Of the hundreds of vehicles that will be on display this Friday at the Kruise Night car show, only one resembles a triceratops.
© Submitted photo
The dinosaur-themed monster truck Jurassic Attack will be the featured vehicle at this Friday’s Kruise Night car show, hosted by the Northern Lights Casino.
Jurassic Attack, a monster truck designed to look like a dinosaur, will be the featured vehicle at Kruise Night, an annual car show organized by the Klassic Kruizers Kar Klub in conjunction with the Northern Lights Casino. The casino serves as host for the event, which offers live entertainment and is open to families and children of all ages.
“Our parking lot I think fits something like 1,500 cars or 2,000 cars,” Northern Lights marketing co-ordinator Paul Lomheim said. “We rope off half of our parking lot so that we still have enough parking for patrons to come here. And it’s open to the general public — as in, you don’t have to be 19 years old. There’s also food served, like concessions, and we’ve got porta-potties.”
The band British Invasion will be performing a mix of Beatles and Rolling Stones songs outside from 5 p.m. to 8:30. Later on in the lounge, the group Trick Rider will entertain guests from 9 p.m. to 1 a.m. with a set of classic ’50s and ’60s hits.
Players Club members and anyone who displays a vehicle are eligible for entry in two separate barbecue giveaways.
Lomheim expects between 300 and 400 vintage or specialty cars to appear at the show from across the province and beyond. Motorcycles are also welcome, having appeared in ample numbers throughout previous years.
But it is Jurassic Attack that promises to steal the show. The hosts attempted to contact owner Don Frankish last year, but at the time he was busy shooting a national television ad for Boston Pizza featuring the vehicle.
“Jurassic Attack is going to be giving some people rides,” Lomheim said. “We have to wait ’til he gets here to talk to him about it, but somehow we’ve got to come up (with) how some people might get rides … He will be driving around the parking lot once in a while.”
Frankish and his team at Jurassic Attack — also the name of the company — formerly raced in truck and tractor pull competitions around the world. About 25 years ago, the acquisition of a new vehicle changed everything.
We did artwork for a T-Rex, but it just didn’t fit the truck. It just looked awkward. So then we tried a triceratops and it just fit so much more naturally on the chassis of the truck that we went with that instead. Don Frankish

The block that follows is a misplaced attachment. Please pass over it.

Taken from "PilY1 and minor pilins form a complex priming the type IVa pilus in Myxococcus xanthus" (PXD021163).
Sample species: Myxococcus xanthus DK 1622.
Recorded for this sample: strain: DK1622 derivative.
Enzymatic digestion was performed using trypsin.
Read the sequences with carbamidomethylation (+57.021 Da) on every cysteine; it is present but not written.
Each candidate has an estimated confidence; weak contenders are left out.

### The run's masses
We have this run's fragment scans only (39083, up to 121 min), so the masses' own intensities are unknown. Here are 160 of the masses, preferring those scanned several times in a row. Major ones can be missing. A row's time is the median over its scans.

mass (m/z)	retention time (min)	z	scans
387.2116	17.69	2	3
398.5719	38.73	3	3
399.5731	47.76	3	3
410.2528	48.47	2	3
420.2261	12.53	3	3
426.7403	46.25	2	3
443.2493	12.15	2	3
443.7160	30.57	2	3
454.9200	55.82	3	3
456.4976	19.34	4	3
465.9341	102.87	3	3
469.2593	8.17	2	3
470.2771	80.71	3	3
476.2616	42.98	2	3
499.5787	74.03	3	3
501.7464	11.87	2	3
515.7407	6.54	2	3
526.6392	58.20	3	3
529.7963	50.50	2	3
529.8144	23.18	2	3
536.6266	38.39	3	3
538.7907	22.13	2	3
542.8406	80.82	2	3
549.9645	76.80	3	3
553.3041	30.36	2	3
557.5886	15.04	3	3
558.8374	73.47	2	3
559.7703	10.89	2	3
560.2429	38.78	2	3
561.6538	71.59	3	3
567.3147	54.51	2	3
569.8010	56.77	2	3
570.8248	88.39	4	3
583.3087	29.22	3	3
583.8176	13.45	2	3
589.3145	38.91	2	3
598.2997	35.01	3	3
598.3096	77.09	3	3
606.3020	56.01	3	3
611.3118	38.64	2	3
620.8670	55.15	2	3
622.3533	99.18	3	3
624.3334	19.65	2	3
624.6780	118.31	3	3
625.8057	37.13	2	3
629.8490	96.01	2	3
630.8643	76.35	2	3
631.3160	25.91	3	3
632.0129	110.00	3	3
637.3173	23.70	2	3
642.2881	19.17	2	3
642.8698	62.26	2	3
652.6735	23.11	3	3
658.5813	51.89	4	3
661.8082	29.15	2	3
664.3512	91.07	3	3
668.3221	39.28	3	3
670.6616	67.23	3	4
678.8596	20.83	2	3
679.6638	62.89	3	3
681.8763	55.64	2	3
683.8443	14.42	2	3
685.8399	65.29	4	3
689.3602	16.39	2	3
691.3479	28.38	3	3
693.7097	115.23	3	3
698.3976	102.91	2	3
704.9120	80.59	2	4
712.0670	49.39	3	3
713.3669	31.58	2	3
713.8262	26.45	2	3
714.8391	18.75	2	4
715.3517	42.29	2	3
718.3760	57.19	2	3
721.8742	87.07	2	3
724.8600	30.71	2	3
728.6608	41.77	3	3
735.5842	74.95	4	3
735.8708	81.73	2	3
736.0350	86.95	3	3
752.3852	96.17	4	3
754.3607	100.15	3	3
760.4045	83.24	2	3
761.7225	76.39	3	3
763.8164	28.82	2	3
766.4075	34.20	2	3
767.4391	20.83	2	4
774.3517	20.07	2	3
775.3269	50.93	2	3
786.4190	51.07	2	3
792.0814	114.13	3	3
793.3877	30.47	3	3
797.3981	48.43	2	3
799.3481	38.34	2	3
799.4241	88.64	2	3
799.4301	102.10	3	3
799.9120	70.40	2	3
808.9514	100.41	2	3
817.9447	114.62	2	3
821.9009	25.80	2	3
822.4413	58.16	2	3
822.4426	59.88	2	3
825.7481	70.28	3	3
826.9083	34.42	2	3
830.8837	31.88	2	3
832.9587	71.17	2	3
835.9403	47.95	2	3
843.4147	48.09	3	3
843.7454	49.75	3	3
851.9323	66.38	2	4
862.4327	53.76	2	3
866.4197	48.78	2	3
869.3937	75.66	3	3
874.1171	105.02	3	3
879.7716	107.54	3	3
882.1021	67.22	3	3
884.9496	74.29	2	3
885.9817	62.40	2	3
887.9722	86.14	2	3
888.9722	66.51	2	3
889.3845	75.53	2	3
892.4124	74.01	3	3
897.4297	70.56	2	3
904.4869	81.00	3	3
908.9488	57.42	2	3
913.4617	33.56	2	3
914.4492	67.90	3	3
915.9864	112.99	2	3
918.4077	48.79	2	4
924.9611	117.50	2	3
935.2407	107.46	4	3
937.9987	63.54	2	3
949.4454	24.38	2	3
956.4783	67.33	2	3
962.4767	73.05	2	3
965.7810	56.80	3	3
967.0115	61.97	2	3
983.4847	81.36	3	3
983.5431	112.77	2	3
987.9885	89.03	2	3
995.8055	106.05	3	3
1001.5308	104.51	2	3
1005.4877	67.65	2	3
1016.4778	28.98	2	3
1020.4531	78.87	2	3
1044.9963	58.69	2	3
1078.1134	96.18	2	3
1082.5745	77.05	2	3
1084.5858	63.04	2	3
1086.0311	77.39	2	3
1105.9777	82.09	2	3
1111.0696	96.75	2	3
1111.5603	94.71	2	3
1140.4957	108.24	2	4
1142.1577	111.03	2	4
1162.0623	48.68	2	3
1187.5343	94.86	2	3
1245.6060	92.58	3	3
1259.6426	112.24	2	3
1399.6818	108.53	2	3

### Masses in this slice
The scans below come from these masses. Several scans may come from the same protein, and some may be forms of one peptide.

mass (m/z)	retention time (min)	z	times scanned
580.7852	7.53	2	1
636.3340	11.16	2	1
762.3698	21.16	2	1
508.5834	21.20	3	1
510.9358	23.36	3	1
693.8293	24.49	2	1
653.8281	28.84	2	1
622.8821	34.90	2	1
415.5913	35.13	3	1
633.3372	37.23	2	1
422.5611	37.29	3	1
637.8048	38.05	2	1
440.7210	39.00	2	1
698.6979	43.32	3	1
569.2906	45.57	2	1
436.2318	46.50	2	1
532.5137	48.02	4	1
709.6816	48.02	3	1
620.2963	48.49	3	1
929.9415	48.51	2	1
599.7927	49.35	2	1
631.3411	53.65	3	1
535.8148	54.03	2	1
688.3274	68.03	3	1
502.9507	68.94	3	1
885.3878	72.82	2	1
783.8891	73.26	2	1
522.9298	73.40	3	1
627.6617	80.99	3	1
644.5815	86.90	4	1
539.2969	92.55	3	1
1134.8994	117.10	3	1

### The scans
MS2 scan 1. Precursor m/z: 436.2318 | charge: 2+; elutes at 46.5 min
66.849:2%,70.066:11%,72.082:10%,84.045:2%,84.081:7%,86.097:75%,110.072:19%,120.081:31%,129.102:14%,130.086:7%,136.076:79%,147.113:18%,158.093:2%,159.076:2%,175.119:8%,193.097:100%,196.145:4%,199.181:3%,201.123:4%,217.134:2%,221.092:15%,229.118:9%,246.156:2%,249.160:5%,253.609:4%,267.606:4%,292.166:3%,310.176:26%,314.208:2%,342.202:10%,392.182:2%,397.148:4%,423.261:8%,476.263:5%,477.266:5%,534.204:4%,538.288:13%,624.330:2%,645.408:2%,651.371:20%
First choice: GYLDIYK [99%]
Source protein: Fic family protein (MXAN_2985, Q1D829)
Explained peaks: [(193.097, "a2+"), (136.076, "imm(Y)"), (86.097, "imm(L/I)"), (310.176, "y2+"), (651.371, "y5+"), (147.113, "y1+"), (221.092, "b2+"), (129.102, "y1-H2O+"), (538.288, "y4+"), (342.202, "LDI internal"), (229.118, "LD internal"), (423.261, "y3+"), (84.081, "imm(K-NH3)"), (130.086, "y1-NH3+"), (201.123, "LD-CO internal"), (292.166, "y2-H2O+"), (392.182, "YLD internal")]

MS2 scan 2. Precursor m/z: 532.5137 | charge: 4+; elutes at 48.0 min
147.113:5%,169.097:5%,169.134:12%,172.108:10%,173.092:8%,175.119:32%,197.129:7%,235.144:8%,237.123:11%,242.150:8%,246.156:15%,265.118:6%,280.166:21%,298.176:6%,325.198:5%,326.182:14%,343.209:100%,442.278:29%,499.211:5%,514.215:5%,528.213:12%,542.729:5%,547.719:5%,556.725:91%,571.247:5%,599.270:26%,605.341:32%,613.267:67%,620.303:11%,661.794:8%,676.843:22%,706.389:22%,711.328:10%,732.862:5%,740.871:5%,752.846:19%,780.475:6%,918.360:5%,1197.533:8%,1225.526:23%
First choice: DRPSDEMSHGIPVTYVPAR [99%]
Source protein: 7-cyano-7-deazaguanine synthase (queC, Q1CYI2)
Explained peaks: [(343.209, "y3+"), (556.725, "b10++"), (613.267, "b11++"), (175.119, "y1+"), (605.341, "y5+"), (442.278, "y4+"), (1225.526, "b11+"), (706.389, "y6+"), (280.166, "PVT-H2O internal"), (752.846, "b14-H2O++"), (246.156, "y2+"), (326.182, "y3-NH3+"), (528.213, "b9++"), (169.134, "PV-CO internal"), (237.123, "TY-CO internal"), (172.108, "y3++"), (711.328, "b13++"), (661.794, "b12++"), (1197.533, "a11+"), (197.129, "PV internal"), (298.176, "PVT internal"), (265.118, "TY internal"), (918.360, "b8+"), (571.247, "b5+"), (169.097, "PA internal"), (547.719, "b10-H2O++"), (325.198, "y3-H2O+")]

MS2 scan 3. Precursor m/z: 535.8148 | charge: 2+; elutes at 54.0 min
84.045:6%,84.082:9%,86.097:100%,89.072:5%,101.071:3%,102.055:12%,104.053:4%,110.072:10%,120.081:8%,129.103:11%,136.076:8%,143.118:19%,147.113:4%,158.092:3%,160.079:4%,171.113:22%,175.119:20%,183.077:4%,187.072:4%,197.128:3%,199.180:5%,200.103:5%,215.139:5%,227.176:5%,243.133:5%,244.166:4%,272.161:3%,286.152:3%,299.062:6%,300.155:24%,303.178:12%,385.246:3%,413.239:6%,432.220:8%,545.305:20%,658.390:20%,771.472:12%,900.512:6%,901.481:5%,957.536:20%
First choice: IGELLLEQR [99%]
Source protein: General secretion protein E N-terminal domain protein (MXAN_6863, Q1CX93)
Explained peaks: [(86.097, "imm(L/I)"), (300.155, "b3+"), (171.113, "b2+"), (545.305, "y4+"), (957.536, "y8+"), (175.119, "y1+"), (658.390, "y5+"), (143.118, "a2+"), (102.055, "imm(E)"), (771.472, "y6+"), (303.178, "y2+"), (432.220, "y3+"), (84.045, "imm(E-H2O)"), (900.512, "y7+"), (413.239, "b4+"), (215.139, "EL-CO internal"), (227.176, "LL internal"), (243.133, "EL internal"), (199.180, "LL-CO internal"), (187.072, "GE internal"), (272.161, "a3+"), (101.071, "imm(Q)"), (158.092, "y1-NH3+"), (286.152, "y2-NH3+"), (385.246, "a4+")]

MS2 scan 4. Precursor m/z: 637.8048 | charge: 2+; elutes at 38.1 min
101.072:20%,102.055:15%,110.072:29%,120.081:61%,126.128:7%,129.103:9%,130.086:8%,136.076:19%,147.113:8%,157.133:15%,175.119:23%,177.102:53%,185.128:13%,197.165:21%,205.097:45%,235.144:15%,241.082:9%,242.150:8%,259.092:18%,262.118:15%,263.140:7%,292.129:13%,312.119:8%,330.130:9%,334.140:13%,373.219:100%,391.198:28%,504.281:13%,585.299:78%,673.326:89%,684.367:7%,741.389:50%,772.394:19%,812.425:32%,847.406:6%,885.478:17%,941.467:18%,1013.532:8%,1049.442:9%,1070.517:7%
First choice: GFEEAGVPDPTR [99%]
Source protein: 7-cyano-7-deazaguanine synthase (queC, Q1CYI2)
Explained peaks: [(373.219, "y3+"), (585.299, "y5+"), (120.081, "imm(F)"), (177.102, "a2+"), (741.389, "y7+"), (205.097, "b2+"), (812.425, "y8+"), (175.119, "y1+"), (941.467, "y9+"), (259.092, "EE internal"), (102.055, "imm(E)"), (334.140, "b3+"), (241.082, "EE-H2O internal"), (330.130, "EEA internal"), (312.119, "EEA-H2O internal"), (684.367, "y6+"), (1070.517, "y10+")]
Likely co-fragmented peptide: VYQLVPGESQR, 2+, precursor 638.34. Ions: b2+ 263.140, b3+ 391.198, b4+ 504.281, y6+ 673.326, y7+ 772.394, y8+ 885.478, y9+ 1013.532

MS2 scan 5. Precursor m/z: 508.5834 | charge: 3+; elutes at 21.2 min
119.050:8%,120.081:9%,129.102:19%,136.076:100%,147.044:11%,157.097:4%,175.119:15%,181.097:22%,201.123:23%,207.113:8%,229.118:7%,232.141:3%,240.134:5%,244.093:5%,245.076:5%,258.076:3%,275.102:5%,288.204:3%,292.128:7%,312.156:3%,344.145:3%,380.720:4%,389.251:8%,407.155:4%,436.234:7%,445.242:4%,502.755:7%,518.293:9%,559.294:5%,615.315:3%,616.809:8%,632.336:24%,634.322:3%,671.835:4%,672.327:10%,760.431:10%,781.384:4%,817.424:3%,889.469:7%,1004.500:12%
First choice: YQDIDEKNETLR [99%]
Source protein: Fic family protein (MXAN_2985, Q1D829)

“When we were in Japan, my brother ended up buying a monster truck from one of the American teams,” Frankish said. “Then shortly after I decided to sell my pulling vehicle as well and get into the monsters, and did it part-time for about 10 years and then did it full-time for about another 12 years after that.”
His company formerly possessed two trucks before selling their non-dinosaur-themed vehicle. Although the truck Jurassic Attack used to race, today its primary purpose is giving rides to children at air shows, festivals and fairs.
The original choice of a dinosaur motif boiled down to marketing and the need to create a memorable image.
“We came up with the dinosaur idea back when Bigfoot first came out with a 3-D body truck called Snakebite,” he said. “Another team come out with one called Prowler that looked like a cat, and I just thought dinosaurs were the way to go.
“We did artwork for a T-Rex, but it just didn’t fit the truck. It just looked awkward. So then we tried a triceratops and it just fit so much more naturally on the chassis of the truck that we went with that instead.”
Each tire on Jurassic Attack weighs 700 pounds, and the truck itself is approximately 12 feet wide and 10 and a half feet high. An enclosed trailer is used to transport the truck, where the wheels must be removed and re-attached every time the team moves it.
Jurassic Attack arrives in Prince Albert early on Friday. Registration for the Kruise Night car show runs from 3 to 6 p.m. The display itself officially begins at 6 p.m. and runs until 9, but visitors who arrive an hour early will be able to see most of the cars.